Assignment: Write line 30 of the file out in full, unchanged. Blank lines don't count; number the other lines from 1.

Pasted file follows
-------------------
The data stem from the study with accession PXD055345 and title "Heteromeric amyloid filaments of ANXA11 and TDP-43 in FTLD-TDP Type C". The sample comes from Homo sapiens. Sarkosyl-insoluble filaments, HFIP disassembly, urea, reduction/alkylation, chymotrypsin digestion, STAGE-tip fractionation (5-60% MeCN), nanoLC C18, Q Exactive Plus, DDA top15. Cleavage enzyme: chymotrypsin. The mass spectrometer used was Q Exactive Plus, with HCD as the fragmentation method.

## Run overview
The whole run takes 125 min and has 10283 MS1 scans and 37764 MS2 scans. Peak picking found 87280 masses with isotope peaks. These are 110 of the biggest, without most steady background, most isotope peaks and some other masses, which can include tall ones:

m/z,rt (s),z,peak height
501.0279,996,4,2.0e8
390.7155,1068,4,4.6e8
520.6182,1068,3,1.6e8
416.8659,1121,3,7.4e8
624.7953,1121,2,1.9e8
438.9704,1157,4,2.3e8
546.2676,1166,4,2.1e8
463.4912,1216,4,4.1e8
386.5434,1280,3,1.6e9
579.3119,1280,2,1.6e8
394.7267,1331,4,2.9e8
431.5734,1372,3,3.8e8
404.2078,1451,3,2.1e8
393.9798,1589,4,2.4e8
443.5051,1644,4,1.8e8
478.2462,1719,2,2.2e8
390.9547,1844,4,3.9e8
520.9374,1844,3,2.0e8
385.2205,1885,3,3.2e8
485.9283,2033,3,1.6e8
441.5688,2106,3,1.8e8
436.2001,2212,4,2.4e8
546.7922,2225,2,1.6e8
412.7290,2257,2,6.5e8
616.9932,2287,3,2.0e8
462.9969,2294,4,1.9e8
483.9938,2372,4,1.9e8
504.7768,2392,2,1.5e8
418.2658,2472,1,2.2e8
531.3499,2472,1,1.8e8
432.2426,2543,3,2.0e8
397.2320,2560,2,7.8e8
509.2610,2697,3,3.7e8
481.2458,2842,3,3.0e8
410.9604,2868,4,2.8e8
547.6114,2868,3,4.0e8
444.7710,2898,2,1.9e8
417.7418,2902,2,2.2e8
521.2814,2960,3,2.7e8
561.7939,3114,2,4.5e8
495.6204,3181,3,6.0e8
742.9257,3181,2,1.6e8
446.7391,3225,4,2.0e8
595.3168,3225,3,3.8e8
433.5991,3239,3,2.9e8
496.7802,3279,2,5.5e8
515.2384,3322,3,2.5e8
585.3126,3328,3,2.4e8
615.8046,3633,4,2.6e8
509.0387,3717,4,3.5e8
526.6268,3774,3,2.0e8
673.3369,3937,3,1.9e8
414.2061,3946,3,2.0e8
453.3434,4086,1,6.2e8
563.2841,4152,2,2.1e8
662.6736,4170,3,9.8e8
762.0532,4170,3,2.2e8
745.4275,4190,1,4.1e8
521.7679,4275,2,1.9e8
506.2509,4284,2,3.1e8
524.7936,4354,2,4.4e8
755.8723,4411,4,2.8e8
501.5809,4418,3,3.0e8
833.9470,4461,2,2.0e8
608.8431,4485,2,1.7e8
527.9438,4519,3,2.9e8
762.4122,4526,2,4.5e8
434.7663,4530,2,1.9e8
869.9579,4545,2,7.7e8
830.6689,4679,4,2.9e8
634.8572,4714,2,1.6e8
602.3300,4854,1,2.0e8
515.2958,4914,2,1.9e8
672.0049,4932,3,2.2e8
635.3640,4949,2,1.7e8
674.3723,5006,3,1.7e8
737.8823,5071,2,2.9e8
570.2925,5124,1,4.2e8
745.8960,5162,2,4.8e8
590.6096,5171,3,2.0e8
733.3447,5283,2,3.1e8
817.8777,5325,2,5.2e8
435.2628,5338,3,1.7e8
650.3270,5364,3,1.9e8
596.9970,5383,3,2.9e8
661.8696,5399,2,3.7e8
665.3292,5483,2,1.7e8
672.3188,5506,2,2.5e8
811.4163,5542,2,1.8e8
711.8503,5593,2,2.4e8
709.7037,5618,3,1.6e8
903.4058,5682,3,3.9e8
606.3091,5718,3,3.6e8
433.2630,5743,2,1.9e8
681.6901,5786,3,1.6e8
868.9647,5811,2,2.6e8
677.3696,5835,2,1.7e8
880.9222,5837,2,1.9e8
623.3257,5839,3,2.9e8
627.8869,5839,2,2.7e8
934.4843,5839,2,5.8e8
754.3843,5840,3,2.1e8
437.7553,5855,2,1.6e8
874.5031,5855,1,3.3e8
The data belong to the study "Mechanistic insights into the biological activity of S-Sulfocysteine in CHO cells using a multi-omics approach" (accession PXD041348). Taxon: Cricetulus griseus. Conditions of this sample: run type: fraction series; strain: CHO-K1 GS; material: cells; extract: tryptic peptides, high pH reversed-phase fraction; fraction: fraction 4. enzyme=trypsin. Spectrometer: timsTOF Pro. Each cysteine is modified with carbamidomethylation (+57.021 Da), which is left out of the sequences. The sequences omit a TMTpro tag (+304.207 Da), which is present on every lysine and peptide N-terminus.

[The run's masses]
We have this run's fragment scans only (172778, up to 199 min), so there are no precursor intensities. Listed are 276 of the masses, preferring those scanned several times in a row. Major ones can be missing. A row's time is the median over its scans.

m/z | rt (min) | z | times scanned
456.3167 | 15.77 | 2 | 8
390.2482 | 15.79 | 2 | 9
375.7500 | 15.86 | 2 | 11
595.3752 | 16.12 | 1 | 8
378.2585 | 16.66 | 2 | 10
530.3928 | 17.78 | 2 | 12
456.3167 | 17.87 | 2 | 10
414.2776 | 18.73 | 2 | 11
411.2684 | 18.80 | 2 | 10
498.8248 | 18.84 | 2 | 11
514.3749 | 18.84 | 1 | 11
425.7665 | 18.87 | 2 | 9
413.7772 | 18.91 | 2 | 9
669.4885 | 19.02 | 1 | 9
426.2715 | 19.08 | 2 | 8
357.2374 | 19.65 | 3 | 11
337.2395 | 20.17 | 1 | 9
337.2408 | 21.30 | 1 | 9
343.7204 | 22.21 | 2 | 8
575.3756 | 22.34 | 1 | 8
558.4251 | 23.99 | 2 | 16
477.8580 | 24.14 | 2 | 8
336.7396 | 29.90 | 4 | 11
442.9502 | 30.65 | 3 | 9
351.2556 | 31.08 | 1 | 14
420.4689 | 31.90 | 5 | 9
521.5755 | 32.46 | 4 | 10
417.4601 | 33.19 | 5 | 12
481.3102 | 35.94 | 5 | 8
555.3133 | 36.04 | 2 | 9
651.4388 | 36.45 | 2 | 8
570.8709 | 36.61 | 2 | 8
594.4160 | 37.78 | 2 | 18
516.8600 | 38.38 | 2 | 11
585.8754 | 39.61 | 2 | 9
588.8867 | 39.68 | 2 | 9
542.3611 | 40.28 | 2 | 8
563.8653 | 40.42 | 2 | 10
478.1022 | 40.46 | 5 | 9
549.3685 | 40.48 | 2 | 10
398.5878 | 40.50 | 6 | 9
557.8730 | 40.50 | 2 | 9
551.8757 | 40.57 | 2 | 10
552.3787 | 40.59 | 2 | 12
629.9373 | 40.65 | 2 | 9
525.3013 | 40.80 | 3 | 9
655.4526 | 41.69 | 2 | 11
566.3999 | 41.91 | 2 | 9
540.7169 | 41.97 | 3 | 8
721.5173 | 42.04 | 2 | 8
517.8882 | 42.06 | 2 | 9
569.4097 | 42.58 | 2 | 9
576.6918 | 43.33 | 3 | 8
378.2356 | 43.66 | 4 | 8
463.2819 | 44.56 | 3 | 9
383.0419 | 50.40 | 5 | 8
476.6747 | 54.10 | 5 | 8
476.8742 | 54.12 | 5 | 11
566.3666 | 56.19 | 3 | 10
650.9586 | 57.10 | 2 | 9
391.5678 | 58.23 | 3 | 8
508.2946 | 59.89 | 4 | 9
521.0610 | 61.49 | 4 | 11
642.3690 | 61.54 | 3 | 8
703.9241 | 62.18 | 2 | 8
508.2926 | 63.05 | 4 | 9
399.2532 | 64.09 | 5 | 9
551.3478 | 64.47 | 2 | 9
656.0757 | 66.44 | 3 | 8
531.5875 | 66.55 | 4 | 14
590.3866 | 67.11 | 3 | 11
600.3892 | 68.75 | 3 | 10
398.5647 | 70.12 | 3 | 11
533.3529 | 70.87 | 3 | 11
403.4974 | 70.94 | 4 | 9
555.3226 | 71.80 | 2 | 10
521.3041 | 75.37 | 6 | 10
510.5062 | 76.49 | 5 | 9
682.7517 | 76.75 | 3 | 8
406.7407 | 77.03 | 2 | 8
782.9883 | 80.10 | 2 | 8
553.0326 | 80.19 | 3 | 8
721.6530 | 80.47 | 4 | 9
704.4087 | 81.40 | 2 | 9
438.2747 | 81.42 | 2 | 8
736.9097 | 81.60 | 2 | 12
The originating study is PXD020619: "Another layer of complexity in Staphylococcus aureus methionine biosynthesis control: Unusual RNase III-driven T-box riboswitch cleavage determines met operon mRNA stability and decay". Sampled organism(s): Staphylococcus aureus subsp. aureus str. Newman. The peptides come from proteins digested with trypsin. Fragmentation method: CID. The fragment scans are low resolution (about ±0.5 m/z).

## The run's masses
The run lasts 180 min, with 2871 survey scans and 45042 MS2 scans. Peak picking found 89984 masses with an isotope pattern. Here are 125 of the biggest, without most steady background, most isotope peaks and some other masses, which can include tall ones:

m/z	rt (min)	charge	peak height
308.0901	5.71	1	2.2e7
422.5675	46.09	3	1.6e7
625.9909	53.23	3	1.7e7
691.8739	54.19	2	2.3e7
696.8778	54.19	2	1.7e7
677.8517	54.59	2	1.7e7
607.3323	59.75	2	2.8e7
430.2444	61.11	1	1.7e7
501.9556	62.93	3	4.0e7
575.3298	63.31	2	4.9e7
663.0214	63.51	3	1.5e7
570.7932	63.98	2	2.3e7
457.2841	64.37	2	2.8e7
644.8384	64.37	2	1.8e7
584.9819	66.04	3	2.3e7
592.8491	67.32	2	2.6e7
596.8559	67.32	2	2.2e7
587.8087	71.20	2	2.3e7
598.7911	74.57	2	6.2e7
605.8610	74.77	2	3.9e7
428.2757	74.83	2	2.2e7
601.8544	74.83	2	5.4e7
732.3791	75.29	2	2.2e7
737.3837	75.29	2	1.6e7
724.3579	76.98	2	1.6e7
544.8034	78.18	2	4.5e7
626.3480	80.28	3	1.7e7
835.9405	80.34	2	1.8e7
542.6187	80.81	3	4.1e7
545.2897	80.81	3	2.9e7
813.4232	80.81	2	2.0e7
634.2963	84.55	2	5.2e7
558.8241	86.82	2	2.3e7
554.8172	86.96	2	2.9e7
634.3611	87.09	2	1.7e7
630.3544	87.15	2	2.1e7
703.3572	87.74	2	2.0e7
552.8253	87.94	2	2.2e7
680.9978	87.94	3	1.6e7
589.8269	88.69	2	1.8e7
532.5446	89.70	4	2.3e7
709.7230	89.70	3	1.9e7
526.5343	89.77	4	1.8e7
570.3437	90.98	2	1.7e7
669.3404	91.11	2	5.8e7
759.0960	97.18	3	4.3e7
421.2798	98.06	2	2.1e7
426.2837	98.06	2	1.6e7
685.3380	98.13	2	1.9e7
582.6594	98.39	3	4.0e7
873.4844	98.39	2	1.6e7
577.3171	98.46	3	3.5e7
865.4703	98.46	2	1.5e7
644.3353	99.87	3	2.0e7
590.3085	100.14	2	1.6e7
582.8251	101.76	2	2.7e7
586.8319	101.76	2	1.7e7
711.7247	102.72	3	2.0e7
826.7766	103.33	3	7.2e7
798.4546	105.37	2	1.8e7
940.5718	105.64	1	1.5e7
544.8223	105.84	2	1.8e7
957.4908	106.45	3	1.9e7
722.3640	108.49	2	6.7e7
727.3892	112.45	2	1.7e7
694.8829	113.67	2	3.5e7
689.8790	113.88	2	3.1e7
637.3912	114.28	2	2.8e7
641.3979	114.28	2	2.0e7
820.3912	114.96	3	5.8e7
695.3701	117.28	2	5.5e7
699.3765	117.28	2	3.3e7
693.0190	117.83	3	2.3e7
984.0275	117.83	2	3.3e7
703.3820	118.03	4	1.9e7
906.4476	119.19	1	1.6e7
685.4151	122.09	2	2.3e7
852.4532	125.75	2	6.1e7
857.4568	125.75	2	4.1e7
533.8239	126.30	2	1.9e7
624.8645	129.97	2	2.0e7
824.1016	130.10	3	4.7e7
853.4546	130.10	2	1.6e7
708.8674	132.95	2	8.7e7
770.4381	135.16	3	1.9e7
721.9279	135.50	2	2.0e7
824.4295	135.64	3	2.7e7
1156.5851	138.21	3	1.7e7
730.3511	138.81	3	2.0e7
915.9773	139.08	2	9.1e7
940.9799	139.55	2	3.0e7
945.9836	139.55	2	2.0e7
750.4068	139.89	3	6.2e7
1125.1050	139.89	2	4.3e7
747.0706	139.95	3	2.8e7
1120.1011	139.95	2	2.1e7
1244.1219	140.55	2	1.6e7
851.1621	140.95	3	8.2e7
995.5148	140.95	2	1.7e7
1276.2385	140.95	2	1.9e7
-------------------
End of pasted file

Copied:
462.9969,2294,4,1.9e8